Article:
Color and light
Color is reflected light
When we see color, we are actually looking at reflected light. When illuminating an object or scene, a light source emits a spectrum of colored wavelengths. For example, sunlight emits a spectrum including infrared, ultraviolet and all visible wavelengths, whereas candlelight emits only red, orange, yellow and infrared wavelengths, giving everything it illuminates an orange cast.
When a scene or object is illuminated, some of the light source’s wavelengths are absorbed and some are reflected. The reflected wavelengths create what we perceive as color. If no light is reflected (or if there is no illumination), the scene or object looks black.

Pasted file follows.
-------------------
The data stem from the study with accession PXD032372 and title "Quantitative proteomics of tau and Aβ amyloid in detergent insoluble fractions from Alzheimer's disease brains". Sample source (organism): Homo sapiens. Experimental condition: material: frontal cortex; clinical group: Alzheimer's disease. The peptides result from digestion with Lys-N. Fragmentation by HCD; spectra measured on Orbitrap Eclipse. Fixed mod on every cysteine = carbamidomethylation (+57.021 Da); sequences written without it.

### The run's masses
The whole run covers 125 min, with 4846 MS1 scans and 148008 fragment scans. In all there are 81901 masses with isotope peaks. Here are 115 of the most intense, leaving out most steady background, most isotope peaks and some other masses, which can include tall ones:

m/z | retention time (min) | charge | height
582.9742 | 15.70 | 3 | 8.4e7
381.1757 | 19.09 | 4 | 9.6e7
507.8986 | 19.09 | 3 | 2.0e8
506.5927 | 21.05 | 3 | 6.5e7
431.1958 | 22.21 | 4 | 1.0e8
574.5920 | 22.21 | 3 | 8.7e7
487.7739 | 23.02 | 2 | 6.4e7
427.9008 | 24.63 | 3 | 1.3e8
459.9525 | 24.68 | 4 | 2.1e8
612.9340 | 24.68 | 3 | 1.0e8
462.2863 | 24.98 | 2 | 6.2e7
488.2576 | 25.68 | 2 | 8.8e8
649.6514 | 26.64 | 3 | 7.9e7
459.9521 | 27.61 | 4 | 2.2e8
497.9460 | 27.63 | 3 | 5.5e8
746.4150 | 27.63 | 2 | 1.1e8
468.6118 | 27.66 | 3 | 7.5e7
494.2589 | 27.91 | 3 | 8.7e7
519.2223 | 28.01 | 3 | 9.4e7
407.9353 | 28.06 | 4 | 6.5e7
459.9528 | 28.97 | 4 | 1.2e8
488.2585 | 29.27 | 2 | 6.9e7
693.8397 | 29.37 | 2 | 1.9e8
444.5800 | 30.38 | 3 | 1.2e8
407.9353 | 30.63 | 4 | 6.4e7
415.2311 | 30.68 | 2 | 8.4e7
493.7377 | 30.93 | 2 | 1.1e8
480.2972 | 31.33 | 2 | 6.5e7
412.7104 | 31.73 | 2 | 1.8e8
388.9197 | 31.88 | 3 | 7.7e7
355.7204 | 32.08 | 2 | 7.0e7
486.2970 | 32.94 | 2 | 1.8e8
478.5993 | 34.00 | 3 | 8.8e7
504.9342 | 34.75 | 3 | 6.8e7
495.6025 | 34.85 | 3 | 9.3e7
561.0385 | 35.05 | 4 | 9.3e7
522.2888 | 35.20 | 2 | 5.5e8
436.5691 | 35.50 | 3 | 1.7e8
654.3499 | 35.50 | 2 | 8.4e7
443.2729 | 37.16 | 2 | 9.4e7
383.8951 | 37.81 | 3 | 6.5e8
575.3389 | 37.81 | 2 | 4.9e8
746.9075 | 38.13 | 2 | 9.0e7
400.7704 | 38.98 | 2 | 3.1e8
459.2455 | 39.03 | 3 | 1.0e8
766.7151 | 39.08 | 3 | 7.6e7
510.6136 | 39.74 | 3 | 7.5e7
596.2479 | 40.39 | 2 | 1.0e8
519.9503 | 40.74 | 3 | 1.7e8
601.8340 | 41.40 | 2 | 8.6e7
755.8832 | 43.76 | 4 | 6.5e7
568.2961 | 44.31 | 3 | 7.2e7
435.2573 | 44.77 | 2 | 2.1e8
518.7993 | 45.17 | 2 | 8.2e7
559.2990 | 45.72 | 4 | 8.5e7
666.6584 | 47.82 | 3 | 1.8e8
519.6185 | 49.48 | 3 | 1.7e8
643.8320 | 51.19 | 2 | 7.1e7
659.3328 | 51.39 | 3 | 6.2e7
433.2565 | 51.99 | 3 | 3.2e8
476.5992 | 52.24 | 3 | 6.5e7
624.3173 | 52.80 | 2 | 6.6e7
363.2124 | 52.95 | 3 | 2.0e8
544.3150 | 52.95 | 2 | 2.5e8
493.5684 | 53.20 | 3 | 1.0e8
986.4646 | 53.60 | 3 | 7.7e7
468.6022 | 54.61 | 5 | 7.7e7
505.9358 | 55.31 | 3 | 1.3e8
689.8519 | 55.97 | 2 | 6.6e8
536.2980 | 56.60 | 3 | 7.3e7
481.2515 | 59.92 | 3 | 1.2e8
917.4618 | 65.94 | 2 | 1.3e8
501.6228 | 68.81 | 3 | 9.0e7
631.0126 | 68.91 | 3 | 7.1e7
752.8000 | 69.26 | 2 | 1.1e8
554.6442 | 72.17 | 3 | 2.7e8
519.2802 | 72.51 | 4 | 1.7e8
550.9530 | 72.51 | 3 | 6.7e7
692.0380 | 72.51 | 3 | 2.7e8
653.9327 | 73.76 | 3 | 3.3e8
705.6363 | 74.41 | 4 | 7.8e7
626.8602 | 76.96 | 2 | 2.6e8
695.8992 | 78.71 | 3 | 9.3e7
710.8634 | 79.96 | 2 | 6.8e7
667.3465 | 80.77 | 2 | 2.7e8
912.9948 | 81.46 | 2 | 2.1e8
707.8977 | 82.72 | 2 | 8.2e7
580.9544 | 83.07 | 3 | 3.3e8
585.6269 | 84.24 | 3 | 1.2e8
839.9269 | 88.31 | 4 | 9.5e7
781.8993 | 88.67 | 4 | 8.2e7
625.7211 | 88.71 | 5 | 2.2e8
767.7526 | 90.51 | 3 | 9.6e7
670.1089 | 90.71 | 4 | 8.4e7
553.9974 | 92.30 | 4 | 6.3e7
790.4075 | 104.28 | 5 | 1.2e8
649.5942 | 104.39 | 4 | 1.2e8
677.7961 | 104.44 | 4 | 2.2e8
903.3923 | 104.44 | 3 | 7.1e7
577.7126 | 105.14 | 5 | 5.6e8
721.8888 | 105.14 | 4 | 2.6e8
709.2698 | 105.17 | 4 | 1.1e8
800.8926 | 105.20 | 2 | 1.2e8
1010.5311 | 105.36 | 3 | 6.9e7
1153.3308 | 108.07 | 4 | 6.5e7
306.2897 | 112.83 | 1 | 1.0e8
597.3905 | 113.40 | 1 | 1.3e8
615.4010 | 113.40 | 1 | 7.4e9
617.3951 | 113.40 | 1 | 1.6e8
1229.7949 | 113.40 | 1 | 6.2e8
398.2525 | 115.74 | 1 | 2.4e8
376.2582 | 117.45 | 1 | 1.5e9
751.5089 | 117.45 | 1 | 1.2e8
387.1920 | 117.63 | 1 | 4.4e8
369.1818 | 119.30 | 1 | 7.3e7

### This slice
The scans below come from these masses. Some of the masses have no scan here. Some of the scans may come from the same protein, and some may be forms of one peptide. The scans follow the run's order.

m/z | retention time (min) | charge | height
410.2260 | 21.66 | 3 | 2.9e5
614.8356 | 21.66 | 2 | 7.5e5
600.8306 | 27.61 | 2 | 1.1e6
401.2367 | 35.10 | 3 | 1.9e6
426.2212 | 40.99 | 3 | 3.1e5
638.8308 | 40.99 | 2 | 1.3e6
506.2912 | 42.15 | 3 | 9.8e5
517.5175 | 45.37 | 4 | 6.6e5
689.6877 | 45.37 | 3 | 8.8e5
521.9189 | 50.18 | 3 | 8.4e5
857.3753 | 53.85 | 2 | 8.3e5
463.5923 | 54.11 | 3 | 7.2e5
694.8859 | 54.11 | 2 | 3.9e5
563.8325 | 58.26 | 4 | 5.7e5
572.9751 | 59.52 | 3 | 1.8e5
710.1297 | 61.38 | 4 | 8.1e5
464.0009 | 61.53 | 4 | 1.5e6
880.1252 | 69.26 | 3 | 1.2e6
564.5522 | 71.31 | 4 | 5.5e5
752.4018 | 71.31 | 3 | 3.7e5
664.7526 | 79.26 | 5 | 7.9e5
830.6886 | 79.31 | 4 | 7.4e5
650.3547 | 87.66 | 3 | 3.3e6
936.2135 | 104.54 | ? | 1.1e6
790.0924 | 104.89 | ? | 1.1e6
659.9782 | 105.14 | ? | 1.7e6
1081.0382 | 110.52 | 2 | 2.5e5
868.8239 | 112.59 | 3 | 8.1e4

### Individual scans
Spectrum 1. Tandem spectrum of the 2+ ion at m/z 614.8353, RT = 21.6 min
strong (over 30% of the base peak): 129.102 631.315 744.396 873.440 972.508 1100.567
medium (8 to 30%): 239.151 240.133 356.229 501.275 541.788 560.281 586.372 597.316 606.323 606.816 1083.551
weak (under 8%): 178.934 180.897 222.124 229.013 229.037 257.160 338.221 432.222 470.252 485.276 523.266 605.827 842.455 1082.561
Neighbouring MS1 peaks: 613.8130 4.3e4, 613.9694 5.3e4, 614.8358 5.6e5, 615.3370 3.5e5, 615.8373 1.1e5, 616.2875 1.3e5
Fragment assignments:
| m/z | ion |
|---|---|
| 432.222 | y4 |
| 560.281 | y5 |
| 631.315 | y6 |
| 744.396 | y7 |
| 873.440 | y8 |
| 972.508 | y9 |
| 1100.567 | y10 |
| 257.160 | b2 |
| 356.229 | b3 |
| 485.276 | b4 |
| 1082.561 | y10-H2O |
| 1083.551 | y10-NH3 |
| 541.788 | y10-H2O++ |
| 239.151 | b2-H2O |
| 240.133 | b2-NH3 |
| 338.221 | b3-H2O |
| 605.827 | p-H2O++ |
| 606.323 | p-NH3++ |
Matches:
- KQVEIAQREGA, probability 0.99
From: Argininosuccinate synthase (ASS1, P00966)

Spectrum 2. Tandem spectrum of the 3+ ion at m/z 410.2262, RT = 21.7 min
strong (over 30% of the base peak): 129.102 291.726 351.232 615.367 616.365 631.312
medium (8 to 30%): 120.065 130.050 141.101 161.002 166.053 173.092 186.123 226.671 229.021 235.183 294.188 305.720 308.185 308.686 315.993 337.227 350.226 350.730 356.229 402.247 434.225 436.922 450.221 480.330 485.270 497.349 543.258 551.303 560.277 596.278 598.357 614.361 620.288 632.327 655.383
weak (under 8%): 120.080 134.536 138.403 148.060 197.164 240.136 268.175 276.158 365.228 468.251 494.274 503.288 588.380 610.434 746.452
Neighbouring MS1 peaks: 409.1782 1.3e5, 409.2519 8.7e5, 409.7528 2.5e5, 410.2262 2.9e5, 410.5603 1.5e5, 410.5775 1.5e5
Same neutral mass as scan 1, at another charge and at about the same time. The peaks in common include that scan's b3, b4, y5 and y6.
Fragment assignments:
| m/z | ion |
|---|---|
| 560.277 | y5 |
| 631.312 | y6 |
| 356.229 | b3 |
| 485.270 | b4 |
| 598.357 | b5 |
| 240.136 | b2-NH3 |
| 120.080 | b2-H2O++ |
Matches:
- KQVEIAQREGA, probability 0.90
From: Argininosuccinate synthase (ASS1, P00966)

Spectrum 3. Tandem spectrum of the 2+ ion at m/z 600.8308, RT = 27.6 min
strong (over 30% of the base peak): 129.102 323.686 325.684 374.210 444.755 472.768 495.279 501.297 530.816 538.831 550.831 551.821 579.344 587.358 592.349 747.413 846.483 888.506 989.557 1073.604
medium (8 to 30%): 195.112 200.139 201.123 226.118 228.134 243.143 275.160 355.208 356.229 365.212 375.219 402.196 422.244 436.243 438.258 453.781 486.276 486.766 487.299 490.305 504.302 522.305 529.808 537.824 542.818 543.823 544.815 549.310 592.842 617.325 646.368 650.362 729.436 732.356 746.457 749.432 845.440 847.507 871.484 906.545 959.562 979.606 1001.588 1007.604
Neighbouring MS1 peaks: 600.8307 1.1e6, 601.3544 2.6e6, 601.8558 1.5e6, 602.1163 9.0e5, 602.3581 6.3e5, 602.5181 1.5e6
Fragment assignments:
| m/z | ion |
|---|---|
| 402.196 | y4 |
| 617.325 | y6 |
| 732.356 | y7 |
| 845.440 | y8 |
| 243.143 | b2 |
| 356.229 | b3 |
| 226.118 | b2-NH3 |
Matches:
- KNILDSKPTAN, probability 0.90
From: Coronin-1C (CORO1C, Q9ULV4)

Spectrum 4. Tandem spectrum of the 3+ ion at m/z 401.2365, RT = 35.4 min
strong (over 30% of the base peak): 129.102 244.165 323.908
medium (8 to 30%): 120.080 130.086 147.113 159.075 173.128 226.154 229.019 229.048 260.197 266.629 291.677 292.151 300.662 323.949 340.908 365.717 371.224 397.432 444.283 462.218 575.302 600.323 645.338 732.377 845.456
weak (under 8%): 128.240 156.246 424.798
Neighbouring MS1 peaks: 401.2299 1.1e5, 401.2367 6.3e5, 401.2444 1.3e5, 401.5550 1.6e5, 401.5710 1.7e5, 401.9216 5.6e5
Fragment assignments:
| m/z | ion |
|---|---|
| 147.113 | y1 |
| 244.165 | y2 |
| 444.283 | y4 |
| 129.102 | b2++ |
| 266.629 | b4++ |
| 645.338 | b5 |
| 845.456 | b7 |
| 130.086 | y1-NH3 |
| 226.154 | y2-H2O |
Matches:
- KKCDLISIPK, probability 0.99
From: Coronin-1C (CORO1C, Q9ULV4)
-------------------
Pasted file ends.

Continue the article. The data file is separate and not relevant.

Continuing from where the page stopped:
The color of an object depends on two factors – the color of the light source and which wavelengths of light the object reflects. To view the true color of an object, we must illuminate it with a light source that includes all the wavelengths that the object will reflect. For example, if a light source only emits a partial range of wavelengths, an object’s true color may not be visible. For example, if we shine a light source emitting red, green and blue wavelengths at a red strawberry, then the green and blue wavelengths will be absorbed and the red wavelength will be reflected. This means that the strawberry will appear red. However, if only green and blue wavelengths are emitted, they will both be absorbed and the strawberry will appear black.
You can read more about different types of light sources later in this chapter.